Methods/Aims: This narrative review outlines sex differences in ME/CFS in terms of vulnerability factors and clinical phenotype and explores the known sex differences in neuroendocrine systems affected in ME/CFS and how this may relate to disease risk, onset, pathophysiology, and potential treatment avenues. 

Conclusions: There is clear evidence of a sex dimorphism with regards to prevalence (3:1 female preponderance), clinical phenotypes, and aetiological triggers prior to symptom onset of ME/CFS.  

Endocrinological events, particularly those throughout the female lifespan, are associated with ME/CFS and include reproductive menstrual cycle fluctuations, pregnancy, post-partum and perimenopause.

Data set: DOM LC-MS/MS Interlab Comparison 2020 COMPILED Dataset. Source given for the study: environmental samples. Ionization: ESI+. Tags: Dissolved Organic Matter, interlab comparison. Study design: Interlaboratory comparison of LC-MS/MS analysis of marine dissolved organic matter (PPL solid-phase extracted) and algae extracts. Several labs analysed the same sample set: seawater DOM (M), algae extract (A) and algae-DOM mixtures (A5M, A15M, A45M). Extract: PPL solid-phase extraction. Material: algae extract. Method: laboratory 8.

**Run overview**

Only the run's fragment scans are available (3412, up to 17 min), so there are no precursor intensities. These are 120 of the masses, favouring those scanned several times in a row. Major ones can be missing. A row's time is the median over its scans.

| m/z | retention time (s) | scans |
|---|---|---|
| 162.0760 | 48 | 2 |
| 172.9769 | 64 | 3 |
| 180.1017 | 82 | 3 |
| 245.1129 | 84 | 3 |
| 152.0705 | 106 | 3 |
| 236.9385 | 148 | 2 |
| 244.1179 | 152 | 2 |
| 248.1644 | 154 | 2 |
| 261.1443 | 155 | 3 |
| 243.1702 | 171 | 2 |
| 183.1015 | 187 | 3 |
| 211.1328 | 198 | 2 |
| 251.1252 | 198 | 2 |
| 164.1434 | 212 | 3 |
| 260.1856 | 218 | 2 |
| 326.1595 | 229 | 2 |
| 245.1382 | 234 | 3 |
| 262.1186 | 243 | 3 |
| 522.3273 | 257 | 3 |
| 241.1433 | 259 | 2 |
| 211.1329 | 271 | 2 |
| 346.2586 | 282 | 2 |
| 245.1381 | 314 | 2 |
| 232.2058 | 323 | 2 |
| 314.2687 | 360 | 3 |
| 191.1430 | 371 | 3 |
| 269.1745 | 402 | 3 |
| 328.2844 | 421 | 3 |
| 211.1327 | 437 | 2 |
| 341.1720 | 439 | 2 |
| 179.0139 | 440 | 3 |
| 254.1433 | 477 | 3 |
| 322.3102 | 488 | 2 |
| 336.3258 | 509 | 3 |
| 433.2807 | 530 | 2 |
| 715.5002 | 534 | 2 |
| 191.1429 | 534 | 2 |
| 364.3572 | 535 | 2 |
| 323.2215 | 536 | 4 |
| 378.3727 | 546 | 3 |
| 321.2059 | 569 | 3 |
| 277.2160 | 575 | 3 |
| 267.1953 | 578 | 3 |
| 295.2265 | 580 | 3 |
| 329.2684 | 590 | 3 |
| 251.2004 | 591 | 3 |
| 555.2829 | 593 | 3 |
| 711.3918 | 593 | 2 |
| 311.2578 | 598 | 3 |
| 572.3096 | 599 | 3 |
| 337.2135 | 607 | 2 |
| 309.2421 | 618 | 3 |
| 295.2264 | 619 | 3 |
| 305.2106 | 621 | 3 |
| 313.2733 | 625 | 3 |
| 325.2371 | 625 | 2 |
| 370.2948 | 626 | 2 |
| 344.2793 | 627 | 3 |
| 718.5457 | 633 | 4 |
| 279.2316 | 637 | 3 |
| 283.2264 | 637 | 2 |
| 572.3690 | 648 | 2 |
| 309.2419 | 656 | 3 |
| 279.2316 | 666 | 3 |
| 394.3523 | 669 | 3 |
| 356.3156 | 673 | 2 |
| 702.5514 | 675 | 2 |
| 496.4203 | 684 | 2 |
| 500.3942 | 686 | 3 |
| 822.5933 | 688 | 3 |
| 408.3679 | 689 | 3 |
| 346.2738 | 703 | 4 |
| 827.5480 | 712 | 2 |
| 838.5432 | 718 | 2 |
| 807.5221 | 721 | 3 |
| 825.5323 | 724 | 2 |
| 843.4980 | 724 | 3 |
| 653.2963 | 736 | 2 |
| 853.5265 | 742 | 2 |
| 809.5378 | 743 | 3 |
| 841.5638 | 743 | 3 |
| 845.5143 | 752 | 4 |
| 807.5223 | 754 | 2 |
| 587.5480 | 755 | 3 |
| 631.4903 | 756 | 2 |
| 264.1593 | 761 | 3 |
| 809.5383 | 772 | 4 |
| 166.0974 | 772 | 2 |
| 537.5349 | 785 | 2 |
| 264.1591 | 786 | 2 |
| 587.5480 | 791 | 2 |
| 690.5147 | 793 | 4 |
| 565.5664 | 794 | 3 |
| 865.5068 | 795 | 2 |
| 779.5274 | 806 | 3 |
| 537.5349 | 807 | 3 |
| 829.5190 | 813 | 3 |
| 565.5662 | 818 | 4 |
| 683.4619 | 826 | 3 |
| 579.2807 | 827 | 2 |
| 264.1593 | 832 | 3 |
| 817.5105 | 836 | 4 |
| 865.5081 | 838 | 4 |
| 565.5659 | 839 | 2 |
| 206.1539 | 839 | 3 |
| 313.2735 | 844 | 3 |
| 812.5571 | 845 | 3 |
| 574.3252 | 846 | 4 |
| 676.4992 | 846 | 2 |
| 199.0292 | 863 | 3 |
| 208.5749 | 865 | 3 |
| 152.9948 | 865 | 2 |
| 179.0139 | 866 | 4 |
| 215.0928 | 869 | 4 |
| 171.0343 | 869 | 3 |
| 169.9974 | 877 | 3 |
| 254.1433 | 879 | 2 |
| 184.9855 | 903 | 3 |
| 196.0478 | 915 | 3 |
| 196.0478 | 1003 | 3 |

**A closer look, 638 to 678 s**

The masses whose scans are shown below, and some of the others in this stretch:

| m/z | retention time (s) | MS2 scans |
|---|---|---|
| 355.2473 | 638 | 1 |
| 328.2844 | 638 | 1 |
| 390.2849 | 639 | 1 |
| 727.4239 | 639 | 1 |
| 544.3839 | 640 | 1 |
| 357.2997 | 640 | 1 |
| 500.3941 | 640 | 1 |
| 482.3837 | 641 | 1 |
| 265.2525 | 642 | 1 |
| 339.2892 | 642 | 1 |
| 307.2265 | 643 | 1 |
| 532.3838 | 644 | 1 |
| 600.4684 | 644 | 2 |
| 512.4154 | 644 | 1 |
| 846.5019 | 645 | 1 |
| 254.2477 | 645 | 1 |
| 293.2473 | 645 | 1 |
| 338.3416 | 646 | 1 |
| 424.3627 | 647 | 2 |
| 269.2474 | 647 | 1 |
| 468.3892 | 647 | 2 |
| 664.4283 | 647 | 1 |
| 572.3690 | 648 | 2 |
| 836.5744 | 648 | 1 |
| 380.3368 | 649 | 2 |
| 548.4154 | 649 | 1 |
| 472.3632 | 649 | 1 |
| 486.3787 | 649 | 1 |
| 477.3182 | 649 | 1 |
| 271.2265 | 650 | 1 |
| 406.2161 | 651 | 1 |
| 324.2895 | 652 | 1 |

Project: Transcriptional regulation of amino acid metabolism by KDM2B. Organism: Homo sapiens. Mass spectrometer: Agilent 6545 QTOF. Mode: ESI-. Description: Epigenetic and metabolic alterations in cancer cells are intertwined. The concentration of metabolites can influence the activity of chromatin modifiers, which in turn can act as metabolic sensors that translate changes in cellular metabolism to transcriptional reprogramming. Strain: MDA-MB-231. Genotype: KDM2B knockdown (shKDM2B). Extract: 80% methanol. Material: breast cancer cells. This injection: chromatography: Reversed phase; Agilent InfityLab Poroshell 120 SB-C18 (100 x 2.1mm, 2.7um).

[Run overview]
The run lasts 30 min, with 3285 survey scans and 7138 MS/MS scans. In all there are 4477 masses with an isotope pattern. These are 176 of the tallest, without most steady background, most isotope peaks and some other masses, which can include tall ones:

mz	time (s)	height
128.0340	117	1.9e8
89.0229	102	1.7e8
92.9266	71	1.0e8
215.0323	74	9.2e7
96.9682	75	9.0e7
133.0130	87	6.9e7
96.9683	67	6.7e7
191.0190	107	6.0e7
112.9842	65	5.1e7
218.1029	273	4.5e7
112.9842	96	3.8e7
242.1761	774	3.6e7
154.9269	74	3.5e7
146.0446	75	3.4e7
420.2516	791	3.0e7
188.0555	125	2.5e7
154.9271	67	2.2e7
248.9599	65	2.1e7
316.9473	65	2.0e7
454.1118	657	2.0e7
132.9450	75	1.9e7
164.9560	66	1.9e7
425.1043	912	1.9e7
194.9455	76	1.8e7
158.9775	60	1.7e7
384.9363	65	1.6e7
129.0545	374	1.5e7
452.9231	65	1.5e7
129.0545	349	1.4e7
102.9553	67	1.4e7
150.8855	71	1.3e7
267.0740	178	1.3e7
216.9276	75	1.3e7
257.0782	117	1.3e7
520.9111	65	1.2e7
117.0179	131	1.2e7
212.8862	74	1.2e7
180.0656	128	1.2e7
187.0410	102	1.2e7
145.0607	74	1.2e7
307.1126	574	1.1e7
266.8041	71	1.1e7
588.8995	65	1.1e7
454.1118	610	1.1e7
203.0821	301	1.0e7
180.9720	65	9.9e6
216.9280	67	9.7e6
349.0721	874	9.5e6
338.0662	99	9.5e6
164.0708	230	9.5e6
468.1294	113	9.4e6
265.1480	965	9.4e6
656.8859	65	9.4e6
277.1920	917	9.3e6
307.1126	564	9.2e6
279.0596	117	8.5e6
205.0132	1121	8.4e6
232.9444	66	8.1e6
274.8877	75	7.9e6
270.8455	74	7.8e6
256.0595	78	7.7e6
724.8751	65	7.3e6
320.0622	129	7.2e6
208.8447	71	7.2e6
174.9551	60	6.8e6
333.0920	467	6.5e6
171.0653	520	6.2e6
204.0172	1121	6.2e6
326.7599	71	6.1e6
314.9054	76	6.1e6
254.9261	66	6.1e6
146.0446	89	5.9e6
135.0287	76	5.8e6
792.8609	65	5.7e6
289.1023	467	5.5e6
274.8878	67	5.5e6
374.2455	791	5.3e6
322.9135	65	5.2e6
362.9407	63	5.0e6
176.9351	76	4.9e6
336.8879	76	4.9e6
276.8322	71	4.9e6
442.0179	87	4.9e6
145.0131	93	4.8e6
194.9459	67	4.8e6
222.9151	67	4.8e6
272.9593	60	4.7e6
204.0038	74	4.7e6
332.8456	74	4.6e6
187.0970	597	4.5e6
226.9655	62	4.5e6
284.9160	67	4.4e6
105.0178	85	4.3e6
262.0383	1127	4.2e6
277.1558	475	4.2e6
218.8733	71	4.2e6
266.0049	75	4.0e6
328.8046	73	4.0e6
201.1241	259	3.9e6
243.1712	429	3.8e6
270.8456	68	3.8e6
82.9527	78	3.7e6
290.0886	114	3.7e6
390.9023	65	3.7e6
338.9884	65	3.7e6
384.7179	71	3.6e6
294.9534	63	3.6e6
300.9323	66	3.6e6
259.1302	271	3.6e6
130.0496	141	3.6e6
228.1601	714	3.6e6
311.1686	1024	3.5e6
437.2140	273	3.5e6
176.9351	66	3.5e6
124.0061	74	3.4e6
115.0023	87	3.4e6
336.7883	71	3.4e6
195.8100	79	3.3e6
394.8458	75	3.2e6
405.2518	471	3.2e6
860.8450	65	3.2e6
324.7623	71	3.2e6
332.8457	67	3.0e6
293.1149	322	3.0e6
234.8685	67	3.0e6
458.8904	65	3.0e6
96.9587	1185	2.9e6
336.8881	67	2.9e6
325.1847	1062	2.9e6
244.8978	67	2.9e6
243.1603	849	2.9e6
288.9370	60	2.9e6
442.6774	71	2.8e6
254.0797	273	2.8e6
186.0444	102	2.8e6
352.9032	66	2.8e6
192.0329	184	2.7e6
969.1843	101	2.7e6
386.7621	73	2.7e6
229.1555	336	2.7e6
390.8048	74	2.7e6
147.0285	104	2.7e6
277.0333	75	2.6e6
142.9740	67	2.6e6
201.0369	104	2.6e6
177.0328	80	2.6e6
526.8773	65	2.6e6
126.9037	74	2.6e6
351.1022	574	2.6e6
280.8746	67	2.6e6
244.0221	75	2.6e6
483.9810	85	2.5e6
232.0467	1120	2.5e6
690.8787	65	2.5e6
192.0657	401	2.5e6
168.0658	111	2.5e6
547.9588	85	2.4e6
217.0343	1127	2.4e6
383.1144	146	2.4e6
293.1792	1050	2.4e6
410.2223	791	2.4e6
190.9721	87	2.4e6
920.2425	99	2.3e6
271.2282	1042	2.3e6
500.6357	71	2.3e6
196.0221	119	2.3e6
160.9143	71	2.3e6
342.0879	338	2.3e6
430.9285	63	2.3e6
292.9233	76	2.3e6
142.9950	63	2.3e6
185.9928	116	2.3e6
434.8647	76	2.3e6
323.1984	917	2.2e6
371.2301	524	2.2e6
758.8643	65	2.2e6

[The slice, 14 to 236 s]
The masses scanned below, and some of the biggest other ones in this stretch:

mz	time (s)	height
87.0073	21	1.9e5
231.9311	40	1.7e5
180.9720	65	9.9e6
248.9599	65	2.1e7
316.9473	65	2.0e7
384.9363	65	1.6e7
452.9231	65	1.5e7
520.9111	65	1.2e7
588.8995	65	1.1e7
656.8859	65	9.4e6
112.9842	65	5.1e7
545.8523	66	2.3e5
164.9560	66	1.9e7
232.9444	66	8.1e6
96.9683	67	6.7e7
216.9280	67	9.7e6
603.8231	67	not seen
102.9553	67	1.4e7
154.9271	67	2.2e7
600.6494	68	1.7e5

Further, there is evidence for gonadal sex, adrenal stress and renal neuroendocrine systems as implicated in ME/CFS, including changes in estrogen, progesterone compounds, aldosterone, and cortisol levels, of which there are established sex differences.  

The broad effects of steroid hormones on the physiological systems may also speak to the diversity of ME/CFS symptomatology observed in patients. Further attention must be paid to sex, age, and steroid biology in ME/CFS. 

5. Health-related quality of life in Young People with Chronic fatigue syndrome/ Myalgic encephalomyelitis 

Similä, Wenche Ann 
Doctoral thesis 

Abstract 

Background: Chronic fatigue syndrome/Myalgic encephalomyelitis (CFS/ME) is a disease that affects people of all ages. CFS/ME significantly limits the activity level of those affected, including in relation to physical activity, schooling, occupational life and social life.